The textile industry is called upon to help NASA prepare for its manned mission to Mars.
Since the start of human spaceflight, the U.S. space program has faced many challenges in clothing astronauts. Survival inside a spacecraft needed to be addressed first. Historically, human space exploration started with modifications of high-altitude pressure suits, which were the result of 30 years of research and development for the U.S. Army.
Clothing in the Mercury and Gemini capsules consisted of a pressure suit with added fire and thermal protection. In the Mercury project (1958–1963), with a maximum flight duration of 3 hours and 20 minutes, astronauts wore cotton long underwear under the pressure suit. In later flights the underwear was modified with Trilok waffle-weave patches for ventilation. In the Gemini project (1961–1966), flight durations increased and new features were added for thermal comfort and waste management. The long underwear was also modified with bio-instrumentation and communication devices and given the name Constant-Wear Garment.
Coveralls and the pressure garment were worn over the constant-wear garment. Research and development of these early spacesuits were done under government contracts from the U.S. Army Air Service Medical Research Laboratory using textiles and other materials available at that time; consequently, the Project Mercury suit was made of coated and uncoated nylon fabrics.
Engaging the industry
During Project Gemini, spacesuits gradually became more complex as the astronauts needed protection for intravehicular and extravehicular activities. The engagement of the textile industry in human space exploration started with the Gemini spacesuit.
In the context of the Cold War, NASA’s Manned Spacecraft Center awarded contracts to the aerospace and defense products division of the B.F. Goodrich Co. and the David Clark Co. to design, develop and fabricate Gemini spacesuit prototypes. Under these contracts, novel fabrics and suit layers were developed, including custom aluminized mylar films with thin nonwoven polyester fabrics developed for thermal insulation in the vacuum of space.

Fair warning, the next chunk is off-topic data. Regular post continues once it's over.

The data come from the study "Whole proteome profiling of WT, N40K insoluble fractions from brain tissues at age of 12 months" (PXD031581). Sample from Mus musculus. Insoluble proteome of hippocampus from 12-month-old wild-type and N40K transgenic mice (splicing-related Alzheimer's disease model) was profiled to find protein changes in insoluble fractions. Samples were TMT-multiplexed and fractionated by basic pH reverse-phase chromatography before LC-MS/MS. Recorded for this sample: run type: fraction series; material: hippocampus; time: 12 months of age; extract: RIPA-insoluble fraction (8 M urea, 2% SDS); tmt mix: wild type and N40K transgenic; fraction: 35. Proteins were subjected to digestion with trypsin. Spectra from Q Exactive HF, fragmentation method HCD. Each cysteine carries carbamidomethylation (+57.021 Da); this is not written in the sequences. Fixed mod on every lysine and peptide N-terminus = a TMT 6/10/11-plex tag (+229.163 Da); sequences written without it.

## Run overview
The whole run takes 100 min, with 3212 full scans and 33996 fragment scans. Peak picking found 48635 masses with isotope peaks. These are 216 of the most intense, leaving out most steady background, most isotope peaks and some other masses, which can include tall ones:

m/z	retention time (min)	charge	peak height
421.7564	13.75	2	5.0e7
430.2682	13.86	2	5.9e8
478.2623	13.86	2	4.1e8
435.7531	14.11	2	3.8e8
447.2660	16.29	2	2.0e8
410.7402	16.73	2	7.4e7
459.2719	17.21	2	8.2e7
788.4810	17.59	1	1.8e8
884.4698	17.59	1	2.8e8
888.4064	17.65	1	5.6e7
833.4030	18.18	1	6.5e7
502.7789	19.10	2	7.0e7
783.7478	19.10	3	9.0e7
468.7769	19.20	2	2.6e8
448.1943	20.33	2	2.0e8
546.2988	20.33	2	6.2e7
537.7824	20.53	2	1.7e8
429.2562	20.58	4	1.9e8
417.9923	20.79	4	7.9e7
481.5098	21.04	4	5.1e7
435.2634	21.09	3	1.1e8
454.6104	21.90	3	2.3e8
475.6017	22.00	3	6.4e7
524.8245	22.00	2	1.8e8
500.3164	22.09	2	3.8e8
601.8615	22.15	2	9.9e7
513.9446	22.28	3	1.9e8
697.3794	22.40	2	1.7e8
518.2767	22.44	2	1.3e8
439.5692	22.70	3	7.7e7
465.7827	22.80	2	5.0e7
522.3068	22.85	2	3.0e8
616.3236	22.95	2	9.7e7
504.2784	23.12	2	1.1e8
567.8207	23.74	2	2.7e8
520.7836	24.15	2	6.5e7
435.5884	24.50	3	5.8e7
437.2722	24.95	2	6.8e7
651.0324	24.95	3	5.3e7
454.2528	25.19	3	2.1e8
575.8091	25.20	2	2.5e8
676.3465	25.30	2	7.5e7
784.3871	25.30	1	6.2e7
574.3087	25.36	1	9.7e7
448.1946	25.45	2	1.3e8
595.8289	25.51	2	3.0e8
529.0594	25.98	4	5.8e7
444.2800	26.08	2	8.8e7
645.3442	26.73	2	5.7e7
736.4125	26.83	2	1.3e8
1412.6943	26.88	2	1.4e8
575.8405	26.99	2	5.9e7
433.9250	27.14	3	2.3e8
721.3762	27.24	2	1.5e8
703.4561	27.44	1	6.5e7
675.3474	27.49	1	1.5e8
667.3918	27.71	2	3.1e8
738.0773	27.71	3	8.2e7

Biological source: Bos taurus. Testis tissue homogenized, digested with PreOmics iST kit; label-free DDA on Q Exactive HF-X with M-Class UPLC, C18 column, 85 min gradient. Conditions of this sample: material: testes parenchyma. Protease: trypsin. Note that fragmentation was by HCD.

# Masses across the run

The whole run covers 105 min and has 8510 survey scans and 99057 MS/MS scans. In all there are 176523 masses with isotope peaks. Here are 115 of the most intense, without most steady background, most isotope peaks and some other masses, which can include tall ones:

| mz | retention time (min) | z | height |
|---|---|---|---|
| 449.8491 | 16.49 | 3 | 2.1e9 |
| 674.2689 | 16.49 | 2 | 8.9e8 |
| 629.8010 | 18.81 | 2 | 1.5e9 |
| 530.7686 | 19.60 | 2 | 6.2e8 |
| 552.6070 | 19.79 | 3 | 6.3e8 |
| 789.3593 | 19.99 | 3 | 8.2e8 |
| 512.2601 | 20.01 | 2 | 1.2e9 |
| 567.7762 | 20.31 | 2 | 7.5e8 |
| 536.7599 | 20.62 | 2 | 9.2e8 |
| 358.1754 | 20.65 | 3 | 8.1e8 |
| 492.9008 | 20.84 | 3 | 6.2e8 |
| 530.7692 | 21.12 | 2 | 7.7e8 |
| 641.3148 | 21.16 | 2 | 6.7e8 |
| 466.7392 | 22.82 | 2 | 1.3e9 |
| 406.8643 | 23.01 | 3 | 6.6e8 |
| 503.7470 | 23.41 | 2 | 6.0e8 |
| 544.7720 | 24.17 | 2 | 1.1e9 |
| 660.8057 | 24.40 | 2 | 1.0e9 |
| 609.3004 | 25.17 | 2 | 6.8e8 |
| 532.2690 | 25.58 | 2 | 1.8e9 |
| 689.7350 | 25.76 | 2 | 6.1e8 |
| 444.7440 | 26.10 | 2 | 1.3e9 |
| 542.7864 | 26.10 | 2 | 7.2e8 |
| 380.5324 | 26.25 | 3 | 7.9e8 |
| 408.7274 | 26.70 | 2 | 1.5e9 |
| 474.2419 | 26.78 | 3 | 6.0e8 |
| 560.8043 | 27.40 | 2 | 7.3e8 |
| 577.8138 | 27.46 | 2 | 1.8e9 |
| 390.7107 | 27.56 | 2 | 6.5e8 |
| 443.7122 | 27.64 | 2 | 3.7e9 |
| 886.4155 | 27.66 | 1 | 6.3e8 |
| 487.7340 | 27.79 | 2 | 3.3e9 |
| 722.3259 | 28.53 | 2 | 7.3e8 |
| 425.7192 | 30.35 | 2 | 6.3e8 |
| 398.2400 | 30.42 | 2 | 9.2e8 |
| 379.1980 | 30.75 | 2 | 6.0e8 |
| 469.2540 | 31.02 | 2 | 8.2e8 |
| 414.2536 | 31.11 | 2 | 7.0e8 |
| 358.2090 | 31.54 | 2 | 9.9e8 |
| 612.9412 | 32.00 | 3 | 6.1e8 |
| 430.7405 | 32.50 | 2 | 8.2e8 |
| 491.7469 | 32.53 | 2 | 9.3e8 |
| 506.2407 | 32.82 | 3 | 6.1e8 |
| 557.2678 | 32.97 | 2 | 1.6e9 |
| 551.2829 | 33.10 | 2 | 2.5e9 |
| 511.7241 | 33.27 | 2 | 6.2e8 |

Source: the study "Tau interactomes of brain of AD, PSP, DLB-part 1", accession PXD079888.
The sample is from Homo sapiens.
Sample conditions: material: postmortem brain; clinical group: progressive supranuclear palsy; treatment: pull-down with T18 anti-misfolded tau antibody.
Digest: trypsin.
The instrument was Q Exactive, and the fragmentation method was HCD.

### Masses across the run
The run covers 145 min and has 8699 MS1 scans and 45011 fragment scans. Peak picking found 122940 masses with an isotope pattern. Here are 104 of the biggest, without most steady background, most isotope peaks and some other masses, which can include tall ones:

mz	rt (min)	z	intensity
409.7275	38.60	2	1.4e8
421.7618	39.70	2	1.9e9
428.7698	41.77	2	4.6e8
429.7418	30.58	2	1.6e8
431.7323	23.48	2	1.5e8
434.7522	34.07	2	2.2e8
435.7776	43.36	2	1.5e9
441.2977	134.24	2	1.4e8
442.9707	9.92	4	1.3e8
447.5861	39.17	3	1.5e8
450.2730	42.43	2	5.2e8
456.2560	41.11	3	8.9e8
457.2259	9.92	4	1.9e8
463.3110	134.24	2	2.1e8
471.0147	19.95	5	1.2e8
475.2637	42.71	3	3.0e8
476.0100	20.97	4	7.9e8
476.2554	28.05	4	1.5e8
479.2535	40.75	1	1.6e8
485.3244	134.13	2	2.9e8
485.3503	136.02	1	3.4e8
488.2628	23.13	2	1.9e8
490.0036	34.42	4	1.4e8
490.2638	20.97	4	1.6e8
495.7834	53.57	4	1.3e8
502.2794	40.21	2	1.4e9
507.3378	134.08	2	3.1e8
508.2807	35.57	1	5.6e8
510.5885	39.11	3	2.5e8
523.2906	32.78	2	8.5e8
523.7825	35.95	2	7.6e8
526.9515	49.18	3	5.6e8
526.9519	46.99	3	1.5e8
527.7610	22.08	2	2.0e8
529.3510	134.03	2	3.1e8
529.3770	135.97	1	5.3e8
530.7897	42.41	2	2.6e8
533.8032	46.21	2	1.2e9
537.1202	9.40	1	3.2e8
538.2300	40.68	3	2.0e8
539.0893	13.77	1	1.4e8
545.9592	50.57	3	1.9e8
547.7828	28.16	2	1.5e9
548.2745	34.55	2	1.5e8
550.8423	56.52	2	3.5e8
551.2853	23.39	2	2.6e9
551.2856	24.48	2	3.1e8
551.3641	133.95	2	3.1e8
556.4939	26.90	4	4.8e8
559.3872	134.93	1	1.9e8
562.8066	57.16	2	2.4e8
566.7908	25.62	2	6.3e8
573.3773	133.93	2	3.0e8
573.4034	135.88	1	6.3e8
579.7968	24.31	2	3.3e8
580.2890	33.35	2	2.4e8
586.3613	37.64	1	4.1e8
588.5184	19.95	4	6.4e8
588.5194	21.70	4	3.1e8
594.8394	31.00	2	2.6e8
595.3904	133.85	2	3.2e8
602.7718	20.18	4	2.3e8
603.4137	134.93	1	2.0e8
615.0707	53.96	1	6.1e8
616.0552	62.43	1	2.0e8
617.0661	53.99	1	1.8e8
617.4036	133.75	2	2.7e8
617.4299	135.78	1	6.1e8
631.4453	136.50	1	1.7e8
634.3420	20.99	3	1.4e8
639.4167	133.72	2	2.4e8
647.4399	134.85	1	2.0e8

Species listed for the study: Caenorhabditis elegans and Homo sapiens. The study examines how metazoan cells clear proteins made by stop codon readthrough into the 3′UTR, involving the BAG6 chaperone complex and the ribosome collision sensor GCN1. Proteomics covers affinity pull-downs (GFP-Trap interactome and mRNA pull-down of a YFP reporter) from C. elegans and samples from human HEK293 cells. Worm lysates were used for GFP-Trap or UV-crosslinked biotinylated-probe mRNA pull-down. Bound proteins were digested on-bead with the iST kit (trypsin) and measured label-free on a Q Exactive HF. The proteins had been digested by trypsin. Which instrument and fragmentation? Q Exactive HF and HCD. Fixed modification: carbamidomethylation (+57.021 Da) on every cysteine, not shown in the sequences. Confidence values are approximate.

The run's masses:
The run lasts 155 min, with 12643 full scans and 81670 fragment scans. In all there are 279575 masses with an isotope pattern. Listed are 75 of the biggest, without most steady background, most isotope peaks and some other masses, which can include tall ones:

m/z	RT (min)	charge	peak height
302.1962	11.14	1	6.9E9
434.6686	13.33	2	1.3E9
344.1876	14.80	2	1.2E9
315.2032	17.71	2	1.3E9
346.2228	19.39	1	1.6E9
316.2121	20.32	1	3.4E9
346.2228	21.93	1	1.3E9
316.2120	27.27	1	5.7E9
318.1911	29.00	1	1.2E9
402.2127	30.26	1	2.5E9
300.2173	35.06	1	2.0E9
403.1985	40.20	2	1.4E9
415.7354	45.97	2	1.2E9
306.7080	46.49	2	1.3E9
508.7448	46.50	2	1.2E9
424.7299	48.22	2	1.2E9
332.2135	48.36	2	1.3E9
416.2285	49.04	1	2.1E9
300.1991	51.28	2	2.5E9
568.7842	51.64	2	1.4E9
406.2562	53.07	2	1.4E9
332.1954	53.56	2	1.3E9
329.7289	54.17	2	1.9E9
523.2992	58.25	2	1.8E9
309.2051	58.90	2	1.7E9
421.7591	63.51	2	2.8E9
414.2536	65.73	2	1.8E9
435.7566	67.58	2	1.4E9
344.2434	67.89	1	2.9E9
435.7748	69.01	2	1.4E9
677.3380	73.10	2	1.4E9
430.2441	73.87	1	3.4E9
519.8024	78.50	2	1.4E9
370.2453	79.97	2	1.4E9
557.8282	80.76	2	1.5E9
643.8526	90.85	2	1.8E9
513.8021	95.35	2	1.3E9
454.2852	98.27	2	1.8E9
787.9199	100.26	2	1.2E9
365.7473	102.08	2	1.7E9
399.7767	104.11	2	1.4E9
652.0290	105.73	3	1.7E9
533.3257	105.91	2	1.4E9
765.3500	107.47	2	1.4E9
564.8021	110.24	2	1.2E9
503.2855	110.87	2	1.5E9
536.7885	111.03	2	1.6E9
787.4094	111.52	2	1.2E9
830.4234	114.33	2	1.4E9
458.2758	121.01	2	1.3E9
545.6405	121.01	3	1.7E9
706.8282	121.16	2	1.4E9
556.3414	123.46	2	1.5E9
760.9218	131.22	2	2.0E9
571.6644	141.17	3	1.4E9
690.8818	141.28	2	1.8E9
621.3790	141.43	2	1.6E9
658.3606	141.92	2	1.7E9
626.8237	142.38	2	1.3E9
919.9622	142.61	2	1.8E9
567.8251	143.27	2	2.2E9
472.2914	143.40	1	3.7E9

Chromel R, a nickel chromium alloy fiber developed by Hoskins Mfg. Co. in the mid-1960s, was used in the form of a woven-metal fabric to protect the astronauts’ legs from hot gases produced by the astronauts’ maneuvering unit. These materials would also be used in the subsequent Apollo program.
Responding to tragedy
The 1967 tragedy in the Apollo program led to major breakthroughs in textile science and engineering. The cabin fire that killed Gus Grissom, Edward White and Roger Chaffee during a launch pad test directly led to the development of the Beta glass fiber by Owens Corning Fiberglas Corp.
The company had been experimenting with an ultrafine glass fiber when NASA’s Johnson Space Center contracted it to further the development of ultrafine fibers. The result of this work was the development of a glass fiber with a 4.8 micron diameter that became known as Beta fiber in the aerospace community. Both NASA and Owens Corning invested in this development.
Owens Corning built a full-scale production plant after the successful development of the finest glass fiber ever made. Beta glass fiber was used extensively in the Apollo spacesuit and many other applications through the Apollo and space shuttle programs. The production plant operated until the mid-1990s when it was dismantled. Aerospace agencies had been the only customers for Beta glass fiber over the decades, and the consumption of the fiber was insufficient for the company to sustain the operation of the plant.
New fiber development
Driven by fire concerns during the Cold War and the Apollo program, other flame retardant fibers were developed for the Department of Defense and NASA. Polybenzimidazole (PBI), developed by the Celanese Corp. of America, was the first inherently flame-retardant polymer fiber that had physical and mechanical properties suitable for replacing cotton in crew cabin clothing and sleeping bags.
Other companies contracted by NASA focused on the development of flame retardant treatments. Monsanto Co. developed a flame retardant treatment for meta-aramid fibers that included halogenation and heat. The treated aramid products were given the trademark Durette® in 1969. This trademark expired in 1992.
Similarly, cotton fabrics used in spacecraft were treated with flame retardant compounds developed for NASA by Cotton Inc. All these flame-retardant products were used in multiple NASA applications, and some are still used in the International Space Station (ISS) program.